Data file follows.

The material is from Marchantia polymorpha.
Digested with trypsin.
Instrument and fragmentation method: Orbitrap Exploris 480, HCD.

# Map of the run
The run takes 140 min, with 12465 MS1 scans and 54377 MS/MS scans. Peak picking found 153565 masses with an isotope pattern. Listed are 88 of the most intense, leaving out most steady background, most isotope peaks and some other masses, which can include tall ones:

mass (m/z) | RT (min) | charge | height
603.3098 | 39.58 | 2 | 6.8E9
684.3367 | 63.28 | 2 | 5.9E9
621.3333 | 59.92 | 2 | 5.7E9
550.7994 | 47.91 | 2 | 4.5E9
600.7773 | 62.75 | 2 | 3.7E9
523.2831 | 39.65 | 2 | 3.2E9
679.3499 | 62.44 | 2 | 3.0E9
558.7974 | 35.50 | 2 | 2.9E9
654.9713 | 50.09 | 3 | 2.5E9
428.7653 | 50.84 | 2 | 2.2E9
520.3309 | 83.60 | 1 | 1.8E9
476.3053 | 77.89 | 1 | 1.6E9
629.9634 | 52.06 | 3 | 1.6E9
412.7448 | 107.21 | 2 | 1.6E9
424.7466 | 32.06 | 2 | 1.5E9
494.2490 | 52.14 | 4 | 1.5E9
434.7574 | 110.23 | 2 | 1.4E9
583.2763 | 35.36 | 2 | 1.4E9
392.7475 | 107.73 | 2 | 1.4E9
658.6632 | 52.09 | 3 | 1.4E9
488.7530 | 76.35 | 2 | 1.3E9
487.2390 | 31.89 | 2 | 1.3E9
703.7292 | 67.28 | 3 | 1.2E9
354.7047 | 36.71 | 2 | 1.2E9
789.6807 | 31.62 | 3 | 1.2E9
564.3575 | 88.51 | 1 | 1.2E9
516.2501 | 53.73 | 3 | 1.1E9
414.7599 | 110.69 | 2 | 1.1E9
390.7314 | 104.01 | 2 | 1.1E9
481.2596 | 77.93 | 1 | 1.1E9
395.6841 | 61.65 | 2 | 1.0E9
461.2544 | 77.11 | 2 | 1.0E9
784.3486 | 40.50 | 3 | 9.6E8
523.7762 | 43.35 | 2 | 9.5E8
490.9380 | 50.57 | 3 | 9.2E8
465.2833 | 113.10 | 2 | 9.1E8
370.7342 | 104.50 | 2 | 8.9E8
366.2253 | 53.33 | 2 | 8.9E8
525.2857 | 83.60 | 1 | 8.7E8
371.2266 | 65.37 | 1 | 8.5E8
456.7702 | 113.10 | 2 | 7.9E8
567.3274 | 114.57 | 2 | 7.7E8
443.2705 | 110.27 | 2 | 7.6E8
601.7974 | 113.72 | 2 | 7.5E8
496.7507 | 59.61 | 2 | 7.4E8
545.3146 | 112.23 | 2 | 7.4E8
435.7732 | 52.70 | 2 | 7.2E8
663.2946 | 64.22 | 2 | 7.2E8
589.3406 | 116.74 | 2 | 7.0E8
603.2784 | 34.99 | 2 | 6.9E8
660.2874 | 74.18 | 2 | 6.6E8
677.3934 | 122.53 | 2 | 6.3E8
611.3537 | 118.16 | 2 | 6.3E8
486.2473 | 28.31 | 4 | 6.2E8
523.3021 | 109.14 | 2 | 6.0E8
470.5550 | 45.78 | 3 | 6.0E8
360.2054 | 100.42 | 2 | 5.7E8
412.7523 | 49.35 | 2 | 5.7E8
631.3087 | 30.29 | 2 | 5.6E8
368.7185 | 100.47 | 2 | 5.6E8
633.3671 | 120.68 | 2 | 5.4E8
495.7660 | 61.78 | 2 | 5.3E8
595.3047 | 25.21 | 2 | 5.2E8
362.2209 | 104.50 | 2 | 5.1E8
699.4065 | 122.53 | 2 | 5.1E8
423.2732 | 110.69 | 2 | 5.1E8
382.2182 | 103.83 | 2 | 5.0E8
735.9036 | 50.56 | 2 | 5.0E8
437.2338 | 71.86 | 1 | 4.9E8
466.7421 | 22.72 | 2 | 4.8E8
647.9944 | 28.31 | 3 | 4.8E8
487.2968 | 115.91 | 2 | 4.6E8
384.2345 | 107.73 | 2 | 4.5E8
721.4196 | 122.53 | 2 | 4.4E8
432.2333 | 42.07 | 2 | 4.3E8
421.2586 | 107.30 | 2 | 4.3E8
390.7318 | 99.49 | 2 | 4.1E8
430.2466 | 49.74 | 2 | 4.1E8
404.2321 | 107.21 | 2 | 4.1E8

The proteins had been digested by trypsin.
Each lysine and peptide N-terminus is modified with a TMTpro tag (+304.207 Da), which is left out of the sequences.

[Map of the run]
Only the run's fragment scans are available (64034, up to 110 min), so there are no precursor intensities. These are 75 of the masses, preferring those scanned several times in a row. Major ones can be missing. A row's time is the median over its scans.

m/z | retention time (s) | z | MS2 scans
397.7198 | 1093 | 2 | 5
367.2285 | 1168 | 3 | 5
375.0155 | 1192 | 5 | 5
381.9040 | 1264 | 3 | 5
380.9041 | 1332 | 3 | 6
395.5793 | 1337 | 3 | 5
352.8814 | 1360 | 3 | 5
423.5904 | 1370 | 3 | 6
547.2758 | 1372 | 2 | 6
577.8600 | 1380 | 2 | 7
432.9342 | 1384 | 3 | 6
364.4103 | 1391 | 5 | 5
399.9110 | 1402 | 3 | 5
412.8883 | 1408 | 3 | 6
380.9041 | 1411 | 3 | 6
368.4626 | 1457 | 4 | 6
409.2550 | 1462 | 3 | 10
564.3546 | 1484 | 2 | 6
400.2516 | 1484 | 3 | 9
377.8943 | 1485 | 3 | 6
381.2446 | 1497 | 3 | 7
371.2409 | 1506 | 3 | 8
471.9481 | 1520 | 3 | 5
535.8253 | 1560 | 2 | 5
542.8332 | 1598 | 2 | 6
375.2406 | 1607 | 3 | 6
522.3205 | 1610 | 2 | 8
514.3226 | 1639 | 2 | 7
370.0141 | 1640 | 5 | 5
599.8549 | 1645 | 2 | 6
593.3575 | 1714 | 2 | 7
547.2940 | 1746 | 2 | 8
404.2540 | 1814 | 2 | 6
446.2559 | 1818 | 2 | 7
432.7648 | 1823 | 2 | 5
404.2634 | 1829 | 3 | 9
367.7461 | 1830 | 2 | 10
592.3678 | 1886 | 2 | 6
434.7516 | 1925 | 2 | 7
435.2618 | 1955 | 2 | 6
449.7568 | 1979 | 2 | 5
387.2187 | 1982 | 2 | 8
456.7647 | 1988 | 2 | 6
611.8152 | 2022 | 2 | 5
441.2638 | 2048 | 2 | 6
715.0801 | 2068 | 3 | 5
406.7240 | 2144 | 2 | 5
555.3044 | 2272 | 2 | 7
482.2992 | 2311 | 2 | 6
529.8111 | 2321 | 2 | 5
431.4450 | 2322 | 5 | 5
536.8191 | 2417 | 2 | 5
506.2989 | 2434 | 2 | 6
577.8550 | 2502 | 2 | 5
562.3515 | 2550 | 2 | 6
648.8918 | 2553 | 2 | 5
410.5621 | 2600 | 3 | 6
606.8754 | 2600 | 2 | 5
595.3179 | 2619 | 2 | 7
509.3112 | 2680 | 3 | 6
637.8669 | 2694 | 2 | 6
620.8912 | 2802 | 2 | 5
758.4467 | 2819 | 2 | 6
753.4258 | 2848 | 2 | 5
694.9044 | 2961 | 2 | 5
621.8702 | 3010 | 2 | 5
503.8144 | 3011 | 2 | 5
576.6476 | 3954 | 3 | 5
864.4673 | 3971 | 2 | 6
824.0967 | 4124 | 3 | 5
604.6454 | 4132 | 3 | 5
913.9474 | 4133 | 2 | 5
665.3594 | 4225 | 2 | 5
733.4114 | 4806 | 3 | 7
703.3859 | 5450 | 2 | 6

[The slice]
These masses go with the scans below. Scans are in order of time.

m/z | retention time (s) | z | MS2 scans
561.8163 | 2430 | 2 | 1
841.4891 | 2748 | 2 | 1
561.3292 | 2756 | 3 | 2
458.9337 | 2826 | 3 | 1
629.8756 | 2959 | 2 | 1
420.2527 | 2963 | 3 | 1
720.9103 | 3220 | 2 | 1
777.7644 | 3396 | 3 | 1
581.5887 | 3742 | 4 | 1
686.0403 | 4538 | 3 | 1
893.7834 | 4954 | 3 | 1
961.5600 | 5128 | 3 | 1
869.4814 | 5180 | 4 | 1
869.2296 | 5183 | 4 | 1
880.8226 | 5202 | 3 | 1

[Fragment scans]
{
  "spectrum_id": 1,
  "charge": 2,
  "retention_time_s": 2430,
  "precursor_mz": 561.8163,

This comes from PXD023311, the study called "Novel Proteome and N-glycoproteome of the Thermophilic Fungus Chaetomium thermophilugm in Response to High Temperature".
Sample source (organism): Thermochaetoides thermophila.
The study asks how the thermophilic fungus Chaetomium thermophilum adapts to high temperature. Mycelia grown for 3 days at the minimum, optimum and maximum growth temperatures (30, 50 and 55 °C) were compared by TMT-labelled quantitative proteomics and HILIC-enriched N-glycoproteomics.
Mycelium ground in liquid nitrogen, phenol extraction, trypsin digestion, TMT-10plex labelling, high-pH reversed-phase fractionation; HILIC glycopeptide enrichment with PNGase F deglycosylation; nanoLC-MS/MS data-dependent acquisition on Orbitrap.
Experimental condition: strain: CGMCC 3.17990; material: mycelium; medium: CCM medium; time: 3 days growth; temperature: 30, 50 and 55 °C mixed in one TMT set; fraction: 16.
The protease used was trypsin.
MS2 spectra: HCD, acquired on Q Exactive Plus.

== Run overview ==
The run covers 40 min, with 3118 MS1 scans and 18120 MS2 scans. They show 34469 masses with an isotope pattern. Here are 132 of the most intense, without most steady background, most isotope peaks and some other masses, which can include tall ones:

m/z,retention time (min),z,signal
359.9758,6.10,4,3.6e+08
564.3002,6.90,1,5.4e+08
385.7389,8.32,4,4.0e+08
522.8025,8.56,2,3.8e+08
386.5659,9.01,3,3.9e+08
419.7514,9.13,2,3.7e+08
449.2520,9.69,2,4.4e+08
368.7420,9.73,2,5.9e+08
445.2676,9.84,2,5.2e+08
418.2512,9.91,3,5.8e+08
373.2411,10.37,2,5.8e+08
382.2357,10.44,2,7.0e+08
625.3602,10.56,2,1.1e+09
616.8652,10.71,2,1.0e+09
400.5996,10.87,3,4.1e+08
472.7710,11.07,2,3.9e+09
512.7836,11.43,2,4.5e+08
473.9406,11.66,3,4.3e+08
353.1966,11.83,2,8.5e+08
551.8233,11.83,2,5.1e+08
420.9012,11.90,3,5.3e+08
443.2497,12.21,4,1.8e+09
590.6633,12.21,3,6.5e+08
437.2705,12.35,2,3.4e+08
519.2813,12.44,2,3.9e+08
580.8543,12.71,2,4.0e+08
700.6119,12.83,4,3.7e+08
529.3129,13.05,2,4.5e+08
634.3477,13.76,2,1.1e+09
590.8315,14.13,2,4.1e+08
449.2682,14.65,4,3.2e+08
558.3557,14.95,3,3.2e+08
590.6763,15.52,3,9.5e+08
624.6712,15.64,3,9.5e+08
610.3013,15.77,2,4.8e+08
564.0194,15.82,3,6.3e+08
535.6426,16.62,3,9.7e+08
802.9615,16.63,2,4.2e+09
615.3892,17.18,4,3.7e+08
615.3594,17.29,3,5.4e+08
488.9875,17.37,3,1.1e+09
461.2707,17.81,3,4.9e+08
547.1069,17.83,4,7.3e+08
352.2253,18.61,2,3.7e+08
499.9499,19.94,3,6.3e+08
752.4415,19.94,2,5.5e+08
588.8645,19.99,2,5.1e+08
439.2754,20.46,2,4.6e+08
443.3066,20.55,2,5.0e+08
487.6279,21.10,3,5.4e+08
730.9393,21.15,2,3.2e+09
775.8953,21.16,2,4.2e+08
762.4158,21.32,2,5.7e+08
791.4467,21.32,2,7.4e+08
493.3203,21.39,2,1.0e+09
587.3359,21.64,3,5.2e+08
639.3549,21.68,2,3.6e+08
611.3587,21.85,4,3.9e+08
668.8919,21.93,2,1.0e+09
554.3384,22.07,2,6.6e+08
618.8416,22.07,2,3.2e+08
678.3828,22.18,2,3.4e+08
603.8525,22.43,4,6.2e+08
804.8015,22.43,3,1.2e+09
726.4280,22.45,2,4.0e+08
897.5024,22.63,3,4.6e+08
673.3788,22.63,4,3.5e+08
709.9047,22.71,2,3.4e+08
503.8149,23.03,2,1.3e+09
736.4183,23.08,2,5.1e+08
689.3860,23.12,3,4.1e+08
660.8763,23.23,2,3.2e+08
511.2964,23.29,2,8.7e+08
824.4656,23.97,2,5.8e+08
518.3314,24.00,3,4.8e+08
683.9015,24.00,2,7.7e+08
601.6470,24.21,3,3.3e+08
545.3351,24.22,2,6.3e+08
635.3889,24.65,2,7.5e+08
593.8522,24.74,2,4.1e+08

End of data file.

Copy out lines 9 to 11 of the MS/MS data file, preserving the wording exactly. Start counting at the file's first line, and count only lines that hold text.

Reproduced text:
621.3333 | 59.92 | 2 | 5.7E9
550.7994 | 47.91 | 2 | 4.5E9
600.7773 | 62.75 | 2 | 3.7E9